ESPN's Sage Steele Delivers a Fierce Reply to Allegedly Being Excluded for Not Being 'Black Enough'

FILE - In this Wednesday, July 13, 2016, file photo, Sage Steele arrives at the ESPY Awards at the Microsoft Theater in Los Angeles. Steele, an ESPN anchor who vented about missing her flight Sunday, Jan. 29, 2017, on Instagram because of airport immigration protesters, is drawing criticism from people who say she is being insensitive. (Photo by Jordan Strauss/Invision/AP, File)

 

Sage Steele isn’t black enough for ESPN.

So goes the Sports Center anchor’s story, as relayed to The Wall Street Journal — and to network president Jimmy Pitaro.

According to the New York Post, she claimed to Jimmy she was excluded from ESPN’s race-themed special in June, at least partly due to the efforts of black colleagues Michael Eaves and Elle Duncan.

Sage thinks they tried to keep her off the show because of insufficient blackness.

The special — The Undefeated Presents Time for Change: We Won’t Be Defeated — examined racial injustice and was hosted by Michael, Elle, and Jay Harris, along with NBA host and college football reporter Maria Taylor

The Undefeated, as per the Post, “is an ESPN website focusing on the intersection of race, sports and culture.”

Sage says she was a candidate for the special, but Michael and Elle didn’t want her on — she “wouldn’t be accepted by what they considered the black community.”

In response, Michael and Elle released a joint statement to the TWSJ:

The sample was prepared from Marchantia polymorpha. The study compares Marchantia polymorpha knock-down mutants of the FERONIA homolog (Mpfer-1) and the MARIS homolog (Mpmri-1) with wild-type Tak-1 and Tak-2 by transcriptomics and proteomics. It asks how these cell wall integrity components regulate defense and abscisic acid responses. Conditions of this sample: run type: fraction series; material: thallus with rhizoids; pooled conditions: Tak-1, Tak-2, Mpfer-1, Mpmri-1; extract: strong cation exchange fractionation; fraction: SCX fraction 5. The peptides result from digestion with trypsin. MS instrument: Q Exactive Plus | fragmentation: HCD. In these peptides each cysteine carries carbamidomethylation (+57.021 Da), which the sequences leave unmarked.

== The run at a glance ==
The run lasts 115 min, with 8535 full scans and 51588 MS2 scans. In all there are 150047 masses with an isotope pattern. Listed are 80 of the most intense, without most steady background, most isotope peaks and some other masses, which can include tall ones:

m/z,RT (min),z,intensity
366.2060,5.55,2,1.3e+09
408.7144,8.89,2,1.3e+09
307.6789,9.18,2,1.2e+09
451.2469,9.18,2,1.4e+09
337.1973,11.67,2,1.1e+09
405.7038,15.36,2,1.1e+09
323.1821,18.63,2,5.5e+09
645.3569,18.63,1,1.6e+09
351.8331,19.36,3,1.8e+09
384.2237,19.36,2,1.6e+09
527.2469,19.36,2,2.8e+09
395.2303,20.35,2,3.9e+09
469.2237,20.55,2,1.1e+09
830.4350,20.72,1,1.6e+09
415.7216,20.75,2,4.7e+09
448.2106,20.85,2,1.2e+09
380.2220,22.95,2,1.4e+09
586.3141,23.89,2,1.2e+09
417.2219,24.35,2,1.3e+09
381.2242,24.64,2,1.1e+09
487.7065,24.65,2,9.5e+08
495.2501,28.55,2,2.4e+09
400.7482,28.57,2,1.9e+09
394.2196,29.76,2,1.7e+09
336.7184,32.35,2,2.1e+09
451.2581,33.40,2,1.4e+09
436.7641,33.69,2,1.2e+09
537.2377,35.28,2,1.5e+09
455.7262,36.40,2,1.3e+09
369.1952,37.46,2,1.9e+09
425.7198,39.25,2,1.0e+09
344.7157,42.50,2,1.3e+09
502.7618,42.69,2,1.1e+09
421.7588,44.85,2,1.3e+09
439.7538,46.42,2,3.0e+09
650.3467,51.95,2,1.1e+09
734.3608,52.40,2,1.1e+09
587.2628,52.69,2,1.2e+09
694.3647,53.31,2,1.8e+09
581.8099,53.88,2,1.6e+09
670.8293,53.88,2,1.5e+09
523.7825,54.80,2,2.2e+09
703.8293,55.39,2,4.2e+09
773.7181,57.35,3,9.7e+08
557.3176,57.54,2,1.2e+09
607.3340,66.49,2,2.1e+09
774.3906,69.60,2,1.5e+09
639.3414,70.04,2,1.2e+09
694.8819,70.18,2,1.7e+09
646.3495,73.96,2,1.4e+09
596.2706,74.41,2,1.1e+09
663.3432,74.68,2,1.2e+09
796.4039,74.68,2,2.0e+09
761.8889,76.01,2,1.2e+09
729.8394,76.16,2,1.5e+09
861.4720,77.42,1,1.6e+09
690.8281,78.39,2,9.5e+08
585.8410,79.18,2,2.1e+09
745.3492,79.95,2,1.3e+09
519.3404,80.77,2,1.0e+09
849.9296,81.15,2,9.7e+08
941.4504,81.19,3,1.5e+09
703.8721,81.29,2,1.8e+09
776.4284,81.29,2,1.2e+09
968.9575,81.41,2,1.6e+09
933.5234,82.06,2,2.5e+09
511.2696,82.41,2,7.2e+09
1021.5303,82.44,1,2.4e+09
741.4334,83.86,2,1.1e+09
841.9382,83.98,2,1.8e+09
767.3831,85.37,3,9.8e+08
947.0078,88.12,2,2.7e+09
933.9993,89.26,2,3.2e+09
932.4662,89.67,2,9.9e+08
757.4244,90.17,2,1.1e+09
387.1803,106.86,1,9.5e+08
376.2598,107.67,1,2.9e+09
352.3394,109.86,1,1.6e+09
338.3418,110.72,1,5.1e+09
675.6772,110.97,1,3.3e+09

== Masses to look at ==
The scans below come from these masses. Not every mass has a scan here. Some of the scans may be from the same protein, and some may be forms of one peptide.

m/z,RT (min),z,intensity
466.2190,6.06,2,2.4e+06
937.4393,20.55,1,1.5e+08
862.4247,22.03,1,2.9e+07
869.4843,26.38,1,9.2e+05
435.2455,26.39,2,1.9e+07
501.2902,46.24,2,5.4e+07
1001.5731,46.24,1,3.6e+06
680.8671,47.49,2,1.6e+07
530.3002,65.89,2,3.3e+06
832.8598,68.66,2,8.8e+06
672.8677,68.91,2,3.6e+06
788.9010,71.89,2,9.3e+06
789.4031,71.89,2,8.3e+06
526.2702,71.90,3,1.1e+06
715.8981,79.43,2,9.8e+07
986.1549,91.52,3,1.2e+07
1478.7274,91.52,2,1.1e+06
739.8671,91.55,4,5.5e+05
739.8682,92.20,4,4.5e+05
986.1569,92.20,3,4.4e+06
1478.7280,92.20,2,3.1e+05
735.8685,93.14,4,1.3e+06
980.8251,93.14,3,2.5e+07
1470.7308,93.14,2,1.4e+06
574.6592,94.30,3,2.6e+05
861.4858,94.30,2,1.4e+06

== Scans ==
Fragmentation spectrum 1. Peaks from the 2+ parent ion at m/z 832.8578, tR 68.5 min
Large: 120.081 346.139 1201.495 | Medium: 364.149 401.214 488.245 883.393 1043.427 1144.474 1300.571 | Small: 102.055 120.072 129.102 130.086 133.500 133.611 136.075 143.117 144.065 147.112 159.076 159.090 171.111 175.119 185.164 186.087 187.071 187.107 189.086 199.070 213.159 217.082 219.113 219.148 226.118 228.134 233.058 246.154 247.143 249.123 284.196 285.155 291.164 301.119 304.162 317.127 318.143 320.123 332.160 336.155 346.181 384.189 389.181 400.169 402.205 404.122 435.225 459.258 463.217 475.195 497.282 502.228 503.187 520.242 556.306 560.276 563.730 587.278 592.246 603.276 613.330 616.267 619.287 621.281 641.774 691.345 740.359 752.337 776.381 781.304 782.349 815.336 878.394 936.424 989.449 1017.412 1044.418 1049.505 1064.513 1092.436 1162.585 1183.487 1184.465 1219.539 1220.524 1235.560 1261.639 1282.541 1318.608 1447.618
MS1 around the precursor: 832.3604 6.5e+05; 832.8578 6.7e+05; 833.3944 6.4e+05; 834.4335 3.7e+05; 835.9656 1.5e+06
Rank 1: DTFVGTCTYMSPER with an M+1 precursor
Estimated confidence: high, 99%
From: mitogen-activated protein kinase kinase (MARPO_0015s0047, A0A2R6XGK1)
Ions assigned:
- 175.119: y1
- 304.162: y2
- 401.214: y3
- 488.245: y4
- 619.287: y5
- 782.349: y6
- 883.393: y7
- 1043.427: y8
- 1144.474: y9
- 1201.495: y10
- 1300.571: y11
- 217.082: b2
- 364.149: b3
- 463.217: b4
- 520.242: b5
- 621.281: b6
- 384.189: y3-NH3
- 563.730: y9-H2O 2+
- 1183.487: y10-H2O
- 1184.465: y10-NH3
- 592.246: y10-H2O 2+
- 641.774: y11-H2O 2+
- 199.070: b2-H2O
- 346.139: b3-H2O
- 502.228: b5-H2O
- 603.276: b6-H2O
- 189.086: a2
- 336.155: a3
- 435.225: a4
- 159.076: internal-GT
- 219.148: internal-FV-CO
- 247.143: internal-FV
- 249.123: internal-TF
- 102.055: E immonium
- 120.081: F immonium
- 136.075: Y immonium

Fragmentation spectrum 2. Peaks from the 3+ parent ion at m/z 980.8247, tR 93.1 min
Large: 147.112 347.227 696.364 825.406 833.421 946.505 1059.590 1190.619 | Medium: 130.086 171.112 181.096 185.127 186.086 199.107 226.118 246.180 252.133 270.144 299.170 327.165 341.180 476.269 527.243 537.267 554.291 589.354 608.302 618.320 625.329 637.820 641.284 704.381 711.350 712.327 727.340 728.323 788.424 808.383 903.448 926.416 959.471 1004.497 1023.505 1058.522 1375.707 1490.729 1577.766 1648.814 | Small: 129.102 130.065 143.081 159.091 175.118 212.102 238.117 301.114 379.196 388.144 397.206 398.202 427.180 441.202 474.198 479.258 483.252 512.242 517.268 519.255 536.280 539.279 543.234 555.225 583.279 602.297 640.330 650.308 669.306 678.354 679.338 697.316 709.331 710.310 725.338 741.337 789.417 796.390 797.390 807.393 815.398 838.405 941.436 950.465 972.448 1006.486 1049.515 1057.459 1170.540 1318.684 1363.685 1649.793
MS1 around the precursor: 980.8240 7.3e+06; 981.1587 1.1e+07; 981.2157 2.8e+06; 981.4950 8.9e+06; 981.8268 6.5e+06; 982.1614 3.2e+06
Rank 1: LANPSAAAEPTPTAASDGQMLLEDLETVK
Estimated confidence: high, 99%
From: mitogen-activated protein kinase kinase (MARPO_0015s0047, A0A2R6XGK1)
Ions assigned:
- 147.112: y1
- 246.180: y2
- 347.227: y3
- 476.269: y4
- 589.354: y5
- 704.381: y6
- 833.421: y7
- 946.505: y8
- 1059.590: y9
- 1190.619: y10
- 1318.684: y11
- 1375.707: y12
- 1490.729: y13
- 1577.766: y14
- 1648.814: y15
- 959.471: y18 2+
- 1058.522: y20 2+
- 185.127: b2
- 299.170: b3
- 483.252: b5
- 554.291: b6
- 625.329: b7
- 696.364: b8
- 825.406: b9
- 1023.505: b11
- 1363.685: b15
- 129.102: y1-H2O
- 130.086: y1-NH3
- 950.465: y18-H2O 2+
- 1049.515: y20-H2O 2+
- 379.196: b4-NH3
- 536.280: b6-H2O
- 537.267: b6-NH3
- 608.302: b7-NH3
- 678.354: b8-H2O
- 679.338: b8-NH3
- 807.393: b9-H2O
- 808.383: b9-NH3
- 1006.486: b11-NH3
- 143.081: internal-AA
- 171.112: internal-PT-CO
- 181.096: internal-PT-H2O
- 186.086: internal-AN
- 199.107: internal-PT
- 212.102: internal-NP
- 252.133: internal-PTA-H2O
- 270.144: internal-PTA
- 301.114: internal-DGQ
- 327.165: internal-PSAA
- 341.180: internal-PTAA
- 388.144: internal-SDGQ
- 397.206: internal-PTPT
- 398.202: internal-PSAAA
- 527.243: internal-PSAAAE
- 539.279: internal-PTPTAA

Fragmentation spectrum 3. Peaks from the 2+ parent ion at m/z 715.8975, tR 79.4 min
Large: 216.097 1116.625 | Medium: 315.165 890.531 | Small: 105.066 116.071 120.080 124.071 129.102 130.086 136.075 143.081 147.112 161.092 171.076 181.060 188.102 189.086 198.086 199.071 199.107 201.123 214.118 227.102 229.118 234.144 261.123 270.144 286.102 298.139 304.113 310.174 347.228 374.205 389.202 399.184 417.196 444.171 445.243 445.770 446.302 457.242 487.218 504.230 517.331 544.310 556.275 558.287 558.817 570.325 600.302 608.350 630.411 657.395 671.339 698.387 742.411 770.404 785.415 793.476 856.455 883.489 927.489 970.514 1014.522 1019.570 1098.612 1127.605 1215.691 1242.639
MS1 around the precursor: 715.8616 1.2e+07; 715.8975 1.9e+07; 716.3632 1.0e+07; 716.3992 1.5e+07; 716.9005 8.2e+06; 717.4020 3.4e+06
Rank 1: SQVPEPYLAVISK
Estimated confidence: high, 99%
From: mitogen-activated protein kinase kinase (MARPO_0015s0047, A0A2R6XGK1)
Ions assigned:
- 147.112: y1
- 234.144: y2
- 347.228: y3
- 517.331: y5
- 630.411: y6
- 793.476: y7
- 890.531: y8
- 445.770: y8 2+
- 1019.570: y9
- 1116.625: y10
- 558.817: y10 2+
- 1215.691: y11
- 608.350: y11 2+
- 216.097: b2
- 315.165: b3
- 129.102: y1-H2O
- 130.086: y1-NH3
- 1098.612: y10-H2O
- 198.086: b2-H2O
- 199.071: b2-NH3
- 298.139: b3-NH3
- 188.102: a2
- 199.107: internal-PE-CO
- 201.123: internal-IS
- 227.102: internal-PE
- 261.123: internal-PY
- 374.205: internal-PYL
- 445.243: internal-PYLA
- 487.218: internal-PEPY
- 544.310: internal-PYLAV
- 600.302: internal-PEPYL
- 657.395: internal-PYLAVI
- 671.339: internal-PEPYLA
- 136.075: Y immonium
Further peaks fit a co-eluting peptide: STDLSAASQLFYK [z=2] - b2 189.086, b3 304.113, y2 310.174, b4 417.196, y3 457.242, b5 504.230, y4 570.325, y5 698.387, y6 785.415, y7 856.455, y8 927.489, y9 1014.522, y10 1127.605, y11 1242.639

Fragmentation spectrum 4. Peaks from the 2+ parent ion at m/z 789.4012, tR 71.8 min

“We wish we had more than an hour to include more of the many strong voices we have at ESPN; however, we are hopeful that this doesn’t distract from the important message conveyed that night.”

Undefeated’s editor-in-chief, Kevin Merida, asserted there’s no “blackness” standard to begin with:

“At The Undefeated, we don’t have litmus tests for blackness. ESPN has a tremendous range of black voices, and we’ve been honored to work with many of them. We had already talked to Sage a number of times about working together, and look forward to that opportunity.”

Clearly, Sage believes otherwise.

And her response to it all was powerful.

Here’s how the 13-year ESPN veteran put things to the Journal:

“I found it sad for all of us that any human beings should be allowed to define someone’s ‘blackness.’ Growing up biracial in America with a black father and a white mother, I have felt the inequities that many, if not all black and biracial people have felt — being called a monkey, the ‘N’ word, having ape sounds made as I walked by — words and actions that all of us know sting forever. Most importantly, trying to define who is and isn’t black enough goes against everything we are fighting for in this country, and only creates more of a divide.”

We’re certainly in a fractured state.

It seems to me that partitions on the basis of race take us further from where we are meant to be. As of late, we’re being told it isn’t sufficiently “anti-racist” to claim there is but one race: the human one. But isn’t that the racial identity that makes us whole?

Perhaps some don’t want us to be together.

But now, more than ever, we need to be.

-ALEX

 

See more pieces from me:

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